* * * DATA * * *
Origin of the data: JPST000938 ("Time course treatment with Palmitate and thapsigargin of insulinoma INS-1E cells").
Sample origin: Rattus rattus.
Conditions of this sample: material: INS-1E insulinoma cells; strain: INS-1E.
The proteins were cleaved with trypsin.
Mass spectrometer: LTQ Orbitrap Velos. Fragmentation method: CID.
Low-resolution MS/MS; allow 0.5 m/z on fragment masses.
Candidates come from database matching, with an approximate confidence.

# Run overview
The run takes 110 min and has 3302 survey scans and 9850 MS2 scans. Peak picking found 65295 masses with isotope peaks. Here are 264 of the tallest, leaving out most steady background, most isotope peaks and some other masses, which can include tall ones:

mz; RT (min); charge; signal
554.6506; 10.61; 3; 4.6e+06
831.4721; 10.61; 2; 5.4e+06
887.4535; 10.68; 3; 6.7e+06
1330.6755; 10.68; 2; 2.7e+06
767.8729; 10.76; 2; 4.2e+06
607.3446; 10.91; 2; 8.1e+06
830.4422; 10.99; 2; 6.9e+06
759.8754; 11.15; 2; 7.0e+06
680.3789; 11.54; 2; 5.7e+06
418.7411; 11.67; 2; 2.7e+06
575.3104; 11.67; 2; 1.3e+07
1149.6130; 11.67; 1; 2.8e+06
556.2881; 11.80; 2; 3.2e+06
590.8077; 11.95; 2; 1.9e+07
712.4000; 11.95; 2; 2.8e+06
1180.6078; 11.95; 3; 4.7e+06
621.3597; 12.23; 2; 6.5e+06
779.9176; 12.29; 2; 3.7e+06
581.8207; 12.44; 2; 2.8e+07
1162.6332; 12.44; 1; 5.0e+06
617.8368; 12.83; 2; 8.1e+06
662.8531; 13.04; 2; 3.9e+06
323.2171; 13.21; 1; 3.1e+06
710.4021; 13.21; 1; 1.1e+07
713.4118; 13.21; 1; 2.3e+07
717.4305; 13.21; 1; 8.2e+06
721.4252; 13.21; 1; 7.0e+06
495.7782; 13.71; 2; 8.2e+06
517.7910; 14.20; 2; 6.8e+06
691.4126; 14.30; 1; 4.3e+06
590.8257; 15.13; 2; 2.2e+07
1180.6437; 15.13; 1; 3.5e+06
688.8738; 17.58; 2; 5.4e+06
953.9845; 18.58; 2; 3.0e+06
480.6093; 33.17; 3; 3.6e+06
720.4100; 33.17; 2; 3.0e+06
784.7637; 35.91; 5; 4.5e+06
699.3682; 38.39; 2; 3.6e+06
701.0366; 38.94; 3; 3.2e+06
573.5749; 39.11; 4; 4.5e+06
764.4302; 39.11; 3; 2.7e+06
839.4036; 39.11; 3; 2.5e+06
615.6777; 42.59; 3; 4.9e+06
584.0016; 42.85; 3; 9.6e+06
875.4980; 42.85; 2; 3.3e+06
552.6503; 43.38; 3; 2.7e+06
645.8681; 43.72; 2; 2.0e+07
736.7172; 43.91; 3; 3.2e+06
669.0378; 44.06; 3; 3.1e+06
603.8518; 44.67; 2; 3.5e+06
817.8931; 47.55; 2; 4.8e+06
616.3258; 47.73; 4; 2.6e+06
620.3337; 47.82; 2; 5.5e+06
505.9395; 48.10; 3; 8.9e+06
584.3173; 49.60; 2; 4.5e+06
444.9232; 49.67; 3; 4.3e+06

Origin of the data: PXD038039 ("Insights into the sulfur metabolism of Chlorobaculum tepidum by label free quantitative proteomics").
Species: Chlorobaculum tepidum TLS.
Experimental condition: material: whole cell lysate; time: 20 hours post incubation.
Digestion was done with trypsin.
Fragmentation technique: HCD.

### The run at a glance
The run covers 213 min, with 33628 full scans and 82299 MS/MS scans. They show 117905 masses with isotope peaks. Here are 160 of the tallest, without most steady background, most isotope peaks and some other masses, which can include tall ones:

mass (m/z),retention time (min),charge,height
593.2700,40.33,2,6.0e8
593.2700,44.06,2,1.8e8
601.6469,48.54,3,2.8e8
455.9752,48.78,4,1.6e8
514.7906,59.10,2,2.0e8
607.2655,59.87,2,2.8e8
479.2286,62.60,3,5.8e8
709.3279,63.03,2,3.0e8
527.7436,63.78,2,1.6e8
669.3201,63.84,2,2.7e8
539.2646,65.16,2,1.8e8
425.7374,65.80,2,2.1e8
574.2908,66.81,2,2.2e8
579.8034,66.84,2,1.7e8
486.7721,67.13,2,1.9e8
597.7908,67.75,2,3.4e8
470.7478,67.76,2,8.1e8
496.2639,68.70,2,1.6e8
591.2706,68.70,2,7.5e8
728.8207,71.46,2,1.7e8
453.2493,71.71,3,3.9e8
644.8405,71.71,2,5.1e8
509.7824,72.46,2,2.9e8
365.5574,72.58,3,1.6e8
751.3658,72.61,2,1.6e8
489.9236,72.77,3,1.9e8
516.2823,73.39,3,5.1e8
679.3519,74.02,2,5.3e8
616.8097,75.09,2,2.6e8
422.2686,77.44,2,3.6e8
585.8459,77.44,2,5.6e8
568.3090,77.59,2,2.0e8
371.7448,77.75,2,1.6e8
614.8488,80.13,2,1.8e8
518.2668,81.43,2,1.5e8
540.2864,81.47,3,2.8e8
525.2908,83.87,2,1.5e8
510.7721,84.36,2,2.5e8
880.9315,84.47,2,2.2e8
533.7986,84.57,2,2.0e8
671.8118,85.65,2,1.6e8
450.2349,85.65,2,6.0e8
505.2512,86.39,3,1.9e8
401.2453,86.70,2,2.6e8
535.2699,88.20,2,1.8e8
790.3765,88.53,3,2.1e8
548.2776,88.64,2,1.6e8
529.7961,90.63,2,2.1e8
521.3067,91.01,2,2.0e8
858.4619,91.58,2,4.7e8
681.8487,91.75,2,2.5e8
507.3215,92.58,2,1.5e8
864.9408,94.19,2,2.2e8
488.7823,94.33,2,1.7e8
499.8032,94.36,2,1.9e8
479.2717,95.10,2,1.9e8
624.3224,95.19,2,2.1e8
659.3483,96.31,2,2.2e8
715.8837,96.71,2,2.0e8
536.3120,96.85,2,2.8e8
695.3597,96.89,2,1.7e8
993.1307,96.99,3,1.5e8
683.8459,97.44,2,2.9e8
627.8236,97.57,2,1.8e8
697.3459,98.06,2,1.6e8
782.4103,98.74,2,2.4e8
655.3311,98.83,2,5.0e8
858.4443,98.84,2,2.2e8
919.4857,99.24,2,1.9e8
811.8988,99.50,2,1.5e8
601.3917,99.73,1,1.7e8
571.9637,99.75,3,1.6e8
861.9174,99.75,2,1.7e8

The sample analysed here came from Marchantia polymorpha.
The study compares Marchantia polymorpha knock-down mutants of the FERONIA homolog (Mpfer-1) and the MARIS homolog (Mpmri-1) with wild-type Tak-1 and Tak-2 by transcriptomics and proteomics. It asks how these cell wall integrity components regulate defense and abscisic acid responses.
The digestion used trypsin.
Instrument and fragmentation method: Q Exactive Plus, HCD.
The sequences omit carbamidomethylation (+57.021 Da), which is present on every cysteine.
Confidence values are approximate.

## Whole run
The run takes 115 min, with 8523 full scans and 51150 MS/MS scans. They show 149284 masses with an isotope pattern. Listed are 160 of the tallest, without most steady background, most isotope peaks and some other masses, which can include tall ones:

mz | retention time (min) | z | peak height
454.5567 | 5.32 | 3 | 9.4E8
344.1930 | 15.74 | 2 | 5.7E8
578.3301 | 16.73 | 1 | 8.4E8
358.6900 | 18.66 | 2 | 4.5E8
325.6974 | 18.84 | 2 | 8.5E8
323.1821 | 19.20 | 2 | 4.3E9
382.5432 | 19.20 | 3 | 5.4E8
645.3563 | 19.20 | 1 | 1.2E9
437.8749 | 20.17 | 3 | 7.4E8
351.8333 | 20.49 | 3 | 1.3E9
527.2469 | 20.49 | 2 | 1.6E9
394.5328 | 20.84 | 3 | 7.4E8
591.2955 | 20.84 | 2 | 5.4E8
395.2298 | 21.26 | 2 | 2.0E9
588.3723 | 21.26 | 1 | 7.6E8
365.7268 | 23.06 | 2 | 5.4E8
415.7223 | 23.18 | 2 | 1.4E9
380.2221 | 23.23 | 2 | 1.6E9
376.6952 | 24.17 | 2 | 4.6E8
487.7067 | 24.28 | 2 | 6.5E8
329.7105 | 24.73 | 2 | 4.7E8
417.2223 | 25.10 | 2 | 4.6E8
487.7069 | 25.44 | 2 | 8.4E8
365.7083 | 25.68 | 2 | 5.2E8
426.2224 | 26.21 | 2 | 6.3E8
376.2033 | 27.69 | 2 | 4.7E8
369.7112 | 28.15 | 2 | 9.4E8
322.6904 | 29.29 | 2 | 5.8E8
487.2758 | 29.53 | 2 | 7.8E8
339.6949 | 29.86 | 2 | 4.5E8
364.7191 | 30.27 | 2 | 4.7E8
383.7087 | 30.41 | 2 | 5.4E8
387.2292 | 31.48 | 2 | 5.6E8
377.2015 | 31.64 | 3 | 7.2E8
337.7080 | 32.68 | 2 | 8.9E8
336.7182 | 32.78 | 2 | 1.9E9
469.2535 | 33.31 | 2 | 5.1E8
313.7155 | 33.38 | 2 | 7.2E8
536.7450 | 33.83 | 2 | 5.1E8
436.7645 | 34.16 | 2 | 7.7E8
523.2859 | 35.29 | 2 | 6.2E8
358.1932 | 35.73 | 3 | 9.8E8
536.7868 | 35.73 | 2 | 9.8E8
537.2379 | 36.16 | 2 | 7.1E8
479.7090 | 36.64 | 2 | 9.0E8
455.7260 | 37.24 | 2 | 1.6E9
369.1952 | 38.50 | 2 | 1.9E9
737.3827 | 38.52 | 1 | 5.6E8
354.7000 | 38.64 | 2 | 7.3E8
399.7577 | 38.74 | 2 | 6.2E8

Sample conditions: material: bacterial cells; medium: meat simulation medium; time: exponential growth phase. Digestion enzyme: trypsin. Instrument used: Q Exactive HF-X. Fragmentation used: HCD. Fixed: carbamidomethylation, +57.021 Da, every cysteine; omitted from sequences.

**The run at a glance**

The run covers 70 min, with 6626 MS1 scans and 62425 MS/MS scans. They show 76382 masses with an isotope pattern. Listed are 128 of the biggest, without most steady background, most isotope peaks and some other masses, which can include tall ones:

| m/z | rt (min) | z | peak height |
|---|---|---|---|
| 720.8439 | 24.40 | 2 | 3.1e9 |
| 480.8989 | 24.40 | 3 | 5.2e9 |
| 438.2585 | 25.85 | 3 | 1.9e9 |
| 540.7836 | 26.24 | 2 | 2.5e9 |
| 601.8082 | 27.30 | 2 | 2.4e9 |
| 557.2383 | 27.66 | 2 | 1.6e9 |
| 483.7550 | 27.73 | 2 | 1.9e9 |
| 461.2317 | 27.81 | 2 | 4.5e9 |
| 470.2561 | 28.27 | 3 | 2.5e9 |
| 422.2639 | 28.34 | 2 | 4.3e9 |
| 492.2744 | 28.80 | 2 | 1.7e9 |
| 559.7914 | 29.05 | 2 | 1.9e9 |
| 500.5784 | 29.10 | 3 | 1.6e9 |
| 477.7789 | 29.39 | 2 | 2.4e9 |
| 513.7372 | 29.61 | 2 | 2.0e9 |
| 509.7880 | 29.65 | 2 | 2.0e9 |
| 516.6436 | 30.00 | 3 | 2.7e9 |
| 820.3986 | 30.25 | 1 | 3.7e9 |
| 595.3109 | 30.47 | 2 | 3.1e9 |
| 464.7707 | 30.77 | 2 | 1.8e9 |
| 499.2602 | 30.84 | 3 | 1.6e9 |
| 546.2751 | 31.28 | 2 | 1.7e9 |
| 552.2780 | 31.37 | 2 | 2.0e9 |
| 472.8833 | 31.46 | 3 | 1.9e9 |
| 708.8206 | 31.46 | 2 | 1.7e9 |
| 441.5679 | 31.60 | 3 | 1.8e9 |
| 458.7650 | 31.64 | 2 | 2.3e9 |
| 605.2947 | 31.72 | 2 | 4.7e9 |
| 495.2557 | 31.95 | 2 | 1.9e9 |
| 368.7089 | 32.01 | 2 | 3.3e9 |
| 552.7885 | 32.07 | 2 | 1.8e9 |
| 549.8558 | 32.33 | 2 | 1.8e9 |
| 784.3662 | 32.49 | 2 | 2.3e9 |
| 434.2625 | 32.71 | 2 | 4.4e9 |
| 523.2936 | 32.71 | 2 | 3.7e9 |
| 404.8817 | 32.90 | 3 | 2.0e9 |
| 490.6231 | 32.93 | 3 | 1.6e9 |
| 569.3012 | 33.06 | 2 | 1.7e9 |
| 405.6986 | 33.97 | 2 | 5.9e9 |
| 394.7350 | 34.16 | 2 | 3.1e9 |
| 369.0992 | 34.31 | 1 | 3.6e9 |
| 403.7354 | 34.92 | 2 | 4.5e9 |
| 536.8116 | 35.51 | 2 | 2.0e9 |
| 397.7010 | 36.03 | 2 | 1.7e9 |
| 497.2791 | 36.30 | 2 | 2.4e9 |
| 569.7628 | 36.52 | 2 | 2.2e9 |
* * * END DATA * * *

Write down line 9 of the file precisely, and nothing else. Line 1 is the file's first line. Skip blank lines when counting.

The run takes 110 min and has 3302 survey scans and 9850 MS2 scans. Peak picking found 65295 masses with isotope peaks. Here are 264 of the tallest, leaving out most steady background, most isotope peaks and some other masses, which can include tall ones: